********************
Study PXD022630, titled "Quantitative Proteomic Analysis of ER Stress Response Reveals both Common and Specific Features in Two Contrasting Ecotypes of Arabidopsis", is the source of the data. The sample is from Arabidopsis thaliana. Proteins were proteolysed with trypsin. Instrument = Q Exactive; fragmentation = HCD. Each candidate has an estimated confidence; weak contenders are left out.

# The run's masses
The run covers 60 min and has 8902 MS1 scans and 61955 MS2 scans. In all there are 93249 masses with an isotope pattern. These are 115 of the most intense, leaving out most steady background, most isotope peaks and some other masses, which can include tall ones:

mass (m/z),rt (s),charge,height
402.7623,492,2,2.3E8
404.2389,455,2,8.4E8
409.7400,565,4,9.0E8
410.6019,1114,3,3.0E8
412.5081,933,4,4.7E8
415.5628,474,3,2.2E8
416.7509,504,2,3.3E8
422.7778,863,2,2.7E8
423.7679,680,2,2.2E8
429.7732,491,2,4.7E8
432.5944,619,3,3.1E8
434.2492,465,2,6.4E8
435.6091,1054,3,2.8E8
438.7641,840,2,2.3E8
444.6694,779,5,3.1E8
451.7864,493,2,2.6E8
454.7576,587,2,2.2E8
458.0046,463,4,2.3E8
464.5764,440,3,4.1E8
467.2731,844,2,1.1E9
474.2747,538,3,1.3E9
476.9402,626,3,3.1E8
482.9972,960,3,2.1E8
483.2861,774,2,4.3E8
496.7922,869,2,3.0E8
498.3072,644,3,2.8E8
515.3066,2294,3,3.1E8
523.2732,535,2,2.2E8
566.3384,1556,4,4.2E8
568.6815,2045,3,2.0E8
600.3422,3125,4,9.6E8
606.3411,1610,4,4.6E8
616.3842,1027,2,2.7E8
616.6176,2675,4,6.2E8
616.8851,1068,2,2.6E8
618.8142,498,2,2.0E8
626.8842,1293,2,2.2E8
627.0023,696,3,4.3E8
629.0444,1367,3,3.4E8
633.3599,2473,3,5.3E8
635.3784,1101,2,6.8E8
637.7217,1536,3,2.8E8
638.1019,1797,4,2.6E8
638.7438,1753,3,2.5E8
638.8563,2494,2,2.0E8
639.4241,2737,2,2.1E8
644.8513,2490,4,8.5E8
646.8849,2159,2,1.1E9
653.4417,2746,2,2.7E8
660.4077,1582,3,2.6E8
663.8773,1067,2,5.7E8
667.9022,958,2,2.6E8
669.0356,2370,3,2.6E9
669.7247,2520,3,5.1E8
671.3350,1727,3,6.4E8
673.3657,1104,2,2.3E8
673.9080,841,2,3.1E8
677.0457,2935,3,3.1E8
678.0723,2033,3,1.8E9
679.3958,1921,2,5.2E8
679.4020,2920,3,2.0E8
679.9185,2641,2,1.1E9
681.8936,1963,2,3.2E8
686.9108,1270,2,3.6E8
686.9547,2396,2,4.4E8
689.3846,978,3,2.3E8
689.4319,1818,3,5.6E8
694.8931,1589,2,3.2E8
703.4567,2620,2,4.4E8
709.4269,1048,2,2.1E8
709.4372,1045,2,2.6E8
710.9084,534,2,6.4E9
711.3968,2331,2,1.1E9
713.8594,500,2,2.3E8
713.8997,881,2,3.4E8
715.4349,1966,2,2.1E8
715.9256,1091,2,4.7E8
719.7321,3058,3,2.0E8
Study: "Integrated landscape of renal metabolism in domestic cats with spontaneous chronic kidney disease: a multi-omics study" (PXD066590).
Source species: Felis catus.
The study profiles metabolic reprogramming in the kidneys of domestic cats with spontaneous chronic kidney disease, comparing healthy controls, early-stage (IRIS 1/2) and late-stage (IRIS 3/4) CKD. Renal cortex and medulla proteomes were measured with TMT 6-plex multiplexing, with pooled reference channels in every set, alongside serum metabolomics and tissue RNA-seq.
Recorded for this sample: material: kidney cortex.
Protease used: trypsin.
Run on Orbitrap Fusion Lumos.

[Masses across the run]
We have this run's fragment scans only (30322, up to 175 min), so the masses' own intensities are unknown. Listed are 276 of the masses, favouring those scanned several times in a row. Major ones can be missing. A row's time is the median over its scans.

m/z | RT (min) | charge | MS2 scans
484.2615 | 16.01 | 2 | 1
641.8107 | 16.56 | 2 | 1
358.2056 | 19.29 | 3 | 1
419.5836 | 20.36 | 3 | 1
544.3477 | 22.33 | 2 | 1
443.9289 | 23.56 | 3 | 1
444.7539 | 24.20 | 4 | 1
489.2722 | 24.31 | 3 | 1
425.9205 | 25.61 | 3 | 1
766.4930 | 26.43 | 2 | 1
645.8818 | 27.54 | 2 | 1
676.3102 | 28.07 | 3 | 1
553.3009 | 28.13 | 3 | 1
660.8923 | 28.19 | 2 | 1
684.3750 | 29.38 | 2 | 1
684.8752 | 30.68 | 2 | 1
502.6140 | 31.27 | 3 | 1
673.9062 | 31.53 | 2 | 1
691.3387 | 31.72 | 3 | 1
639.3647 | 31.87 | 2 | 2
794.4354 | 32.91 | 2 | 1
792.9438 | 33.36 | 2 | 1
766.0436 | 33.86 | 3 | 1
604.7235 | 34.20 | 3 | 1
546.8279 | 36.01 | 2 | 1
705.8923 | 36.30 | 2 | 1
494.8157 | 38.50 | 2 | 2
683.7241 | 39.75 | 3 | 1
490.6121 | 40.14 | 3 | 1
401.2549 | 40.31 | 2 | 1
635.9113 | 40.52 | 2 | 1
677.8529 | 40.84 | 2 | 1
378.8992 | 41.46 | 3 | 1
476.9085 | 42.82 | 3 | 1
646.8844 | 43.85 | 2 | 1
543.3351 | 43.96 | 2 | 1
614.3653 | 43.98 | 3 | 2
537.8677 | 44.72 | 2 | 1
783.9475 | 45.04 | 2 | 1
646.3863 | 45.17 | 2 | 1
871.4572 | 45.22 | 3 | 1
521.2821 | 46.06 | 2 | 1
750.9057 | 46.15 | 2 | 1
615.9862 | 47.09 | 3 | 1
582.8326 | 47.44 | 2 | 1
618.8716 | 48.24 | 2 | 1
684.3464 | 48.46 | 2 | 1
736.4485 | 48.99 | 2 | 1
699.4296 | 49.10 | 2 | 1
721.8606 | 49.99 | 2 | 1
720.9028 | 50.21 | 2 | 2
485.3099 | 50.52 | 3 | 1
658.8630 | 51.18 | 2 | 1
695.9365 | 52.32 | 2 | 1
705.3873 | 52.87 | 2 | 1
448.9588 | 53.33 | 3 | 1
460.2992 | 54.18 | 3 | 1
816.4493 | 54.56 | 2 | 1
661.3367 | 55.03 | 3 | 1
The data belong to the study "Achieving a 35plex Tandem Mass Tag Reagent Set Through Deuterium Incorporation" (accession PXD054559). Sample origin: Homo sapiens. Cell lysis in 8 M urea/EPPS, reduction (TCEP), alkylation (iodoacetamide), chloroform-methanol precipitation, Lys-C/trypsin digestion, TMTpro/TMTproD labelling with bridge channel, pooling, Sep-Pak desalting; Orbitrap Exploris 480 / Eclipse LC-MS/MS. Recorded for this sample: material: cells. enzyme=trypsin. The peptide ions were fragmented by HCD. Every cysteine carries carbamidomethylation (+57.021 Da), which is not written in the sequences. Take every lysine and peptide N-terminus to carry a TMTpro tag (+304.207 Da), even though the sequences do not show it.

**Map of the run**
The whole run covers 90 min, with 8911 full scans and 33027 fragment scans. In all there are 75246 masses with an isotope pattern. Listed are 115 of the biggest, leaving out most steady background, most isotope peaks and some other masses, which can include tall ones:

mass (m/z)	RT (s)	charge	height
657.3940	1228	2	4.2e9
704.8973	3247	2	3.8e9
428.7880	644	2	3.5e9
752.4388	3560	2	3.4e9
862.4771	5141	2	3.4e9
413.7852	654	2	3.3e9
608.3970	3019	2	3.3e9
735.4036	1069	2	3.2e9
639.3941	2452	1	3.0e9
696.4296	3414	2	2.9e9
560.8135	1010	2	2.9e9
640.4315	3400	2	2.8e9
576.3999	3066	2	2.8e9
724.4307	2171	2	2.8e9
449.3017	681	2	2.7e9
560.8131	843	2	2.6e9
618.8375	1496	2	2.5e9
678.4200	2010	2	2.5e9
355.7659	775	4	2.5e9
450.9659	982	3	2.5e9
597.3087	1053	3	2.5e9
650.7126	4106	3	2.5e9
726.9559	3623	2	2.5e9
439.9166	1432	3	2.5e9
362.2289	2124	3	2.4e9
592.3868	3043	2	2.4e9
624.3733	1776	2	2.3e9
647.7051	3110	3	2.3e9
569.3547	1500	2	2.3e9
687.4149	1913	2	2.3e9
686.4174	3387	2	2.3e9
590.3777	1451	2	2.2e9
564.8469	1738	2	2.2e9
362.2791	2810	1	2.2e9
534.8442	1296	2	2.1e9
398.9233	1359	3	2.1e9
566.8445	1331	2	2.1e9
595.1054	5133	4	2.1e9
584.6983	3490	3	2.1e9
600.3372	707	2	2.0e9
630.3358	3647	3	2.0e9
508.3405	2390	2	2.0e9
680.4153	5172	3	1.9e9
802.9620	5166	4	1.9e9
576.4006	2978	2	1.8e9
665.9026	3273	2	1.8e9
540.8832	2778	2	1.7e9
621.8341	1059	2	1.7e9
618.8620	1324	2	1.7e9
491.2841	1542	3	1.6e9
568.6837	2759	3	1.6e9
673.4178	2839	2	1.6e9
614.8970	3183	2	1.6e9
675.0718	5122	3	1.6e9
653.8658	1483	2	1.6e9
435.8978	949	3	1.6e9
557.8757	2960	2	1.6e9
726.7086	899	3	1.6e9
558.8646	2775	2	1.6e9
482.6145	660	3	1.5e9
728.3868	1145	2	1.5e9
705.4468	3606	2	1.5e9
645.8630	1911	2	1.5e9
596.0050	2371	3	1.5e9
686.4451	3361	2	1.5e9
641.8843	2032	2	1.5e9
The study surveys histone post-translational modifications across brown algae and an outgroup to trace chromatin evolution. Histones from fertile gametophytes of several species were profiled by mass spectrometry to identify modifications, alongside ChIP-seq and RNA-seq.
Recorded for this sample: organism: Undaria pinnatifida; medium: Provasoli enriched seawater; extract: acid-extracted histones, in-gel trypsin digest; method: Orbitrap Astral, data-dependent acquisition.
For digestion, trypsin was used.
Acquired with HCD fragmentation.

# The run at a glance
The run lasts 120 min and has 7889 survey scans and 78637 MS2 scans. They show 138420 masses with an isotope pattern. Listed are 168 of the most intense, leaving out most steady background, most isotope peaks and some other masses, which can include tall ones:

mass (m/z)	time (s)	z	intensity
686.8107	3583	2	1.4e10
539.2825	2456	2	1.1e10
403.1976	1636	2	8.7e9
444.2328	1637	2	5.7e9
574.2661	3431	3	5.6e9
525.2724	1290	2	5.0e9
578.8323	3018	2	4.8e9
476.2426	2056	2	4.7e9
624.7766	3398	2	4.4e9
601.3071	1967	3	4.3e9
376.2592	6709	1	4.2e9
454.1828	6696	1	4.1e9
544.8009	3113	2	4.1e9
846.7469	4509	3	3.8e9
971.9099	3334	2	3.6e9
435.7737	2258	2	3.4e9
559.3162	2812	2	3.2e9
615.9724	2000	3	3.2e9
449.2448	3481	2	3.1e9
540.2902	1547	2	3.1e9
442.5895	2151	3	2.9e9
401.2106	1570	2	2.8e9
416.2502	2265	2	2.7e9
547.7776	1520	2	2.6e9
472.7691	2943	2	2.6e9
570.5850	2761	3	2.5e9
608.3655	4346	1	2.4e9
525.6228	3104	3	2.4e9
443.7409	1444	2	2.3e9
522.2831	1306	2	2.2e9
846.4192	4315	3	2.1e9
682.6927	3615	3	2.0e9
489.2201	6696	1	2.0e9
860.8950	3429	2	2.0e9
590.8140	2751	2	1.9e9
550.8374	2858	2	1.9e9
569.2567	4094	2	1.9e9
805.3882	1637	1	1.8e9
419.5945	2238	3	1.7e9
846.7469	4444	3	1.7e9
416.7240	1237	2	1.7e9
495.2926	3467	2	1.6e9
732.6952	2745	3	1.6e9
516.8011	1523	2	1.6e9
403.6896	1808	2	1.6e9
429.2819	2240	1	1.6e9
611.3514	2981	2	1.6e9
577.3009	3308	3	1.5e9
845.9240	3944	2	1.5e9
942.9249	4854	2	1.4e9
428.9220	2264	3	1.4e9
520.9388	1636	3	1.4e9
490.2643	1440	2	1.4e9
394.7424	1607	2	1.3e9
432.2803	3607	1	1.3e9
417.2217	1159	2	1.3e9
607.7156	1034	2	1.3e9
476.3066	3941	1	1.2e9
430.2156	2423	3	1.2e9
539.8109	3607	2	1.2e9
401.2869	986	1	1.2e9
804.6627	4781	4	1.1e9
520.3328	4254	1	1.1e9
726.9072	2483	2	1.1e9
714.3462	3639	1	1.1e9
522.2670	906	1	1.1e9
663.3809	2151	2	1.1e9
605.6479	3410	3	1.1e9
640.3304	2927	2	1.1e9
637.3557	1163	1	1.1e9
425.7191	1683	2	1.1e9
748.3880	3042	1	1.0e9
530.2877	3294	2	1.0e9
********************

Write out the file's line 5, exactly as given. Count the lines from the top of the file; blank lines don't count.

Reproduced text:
402.7623,492,2,2.3E8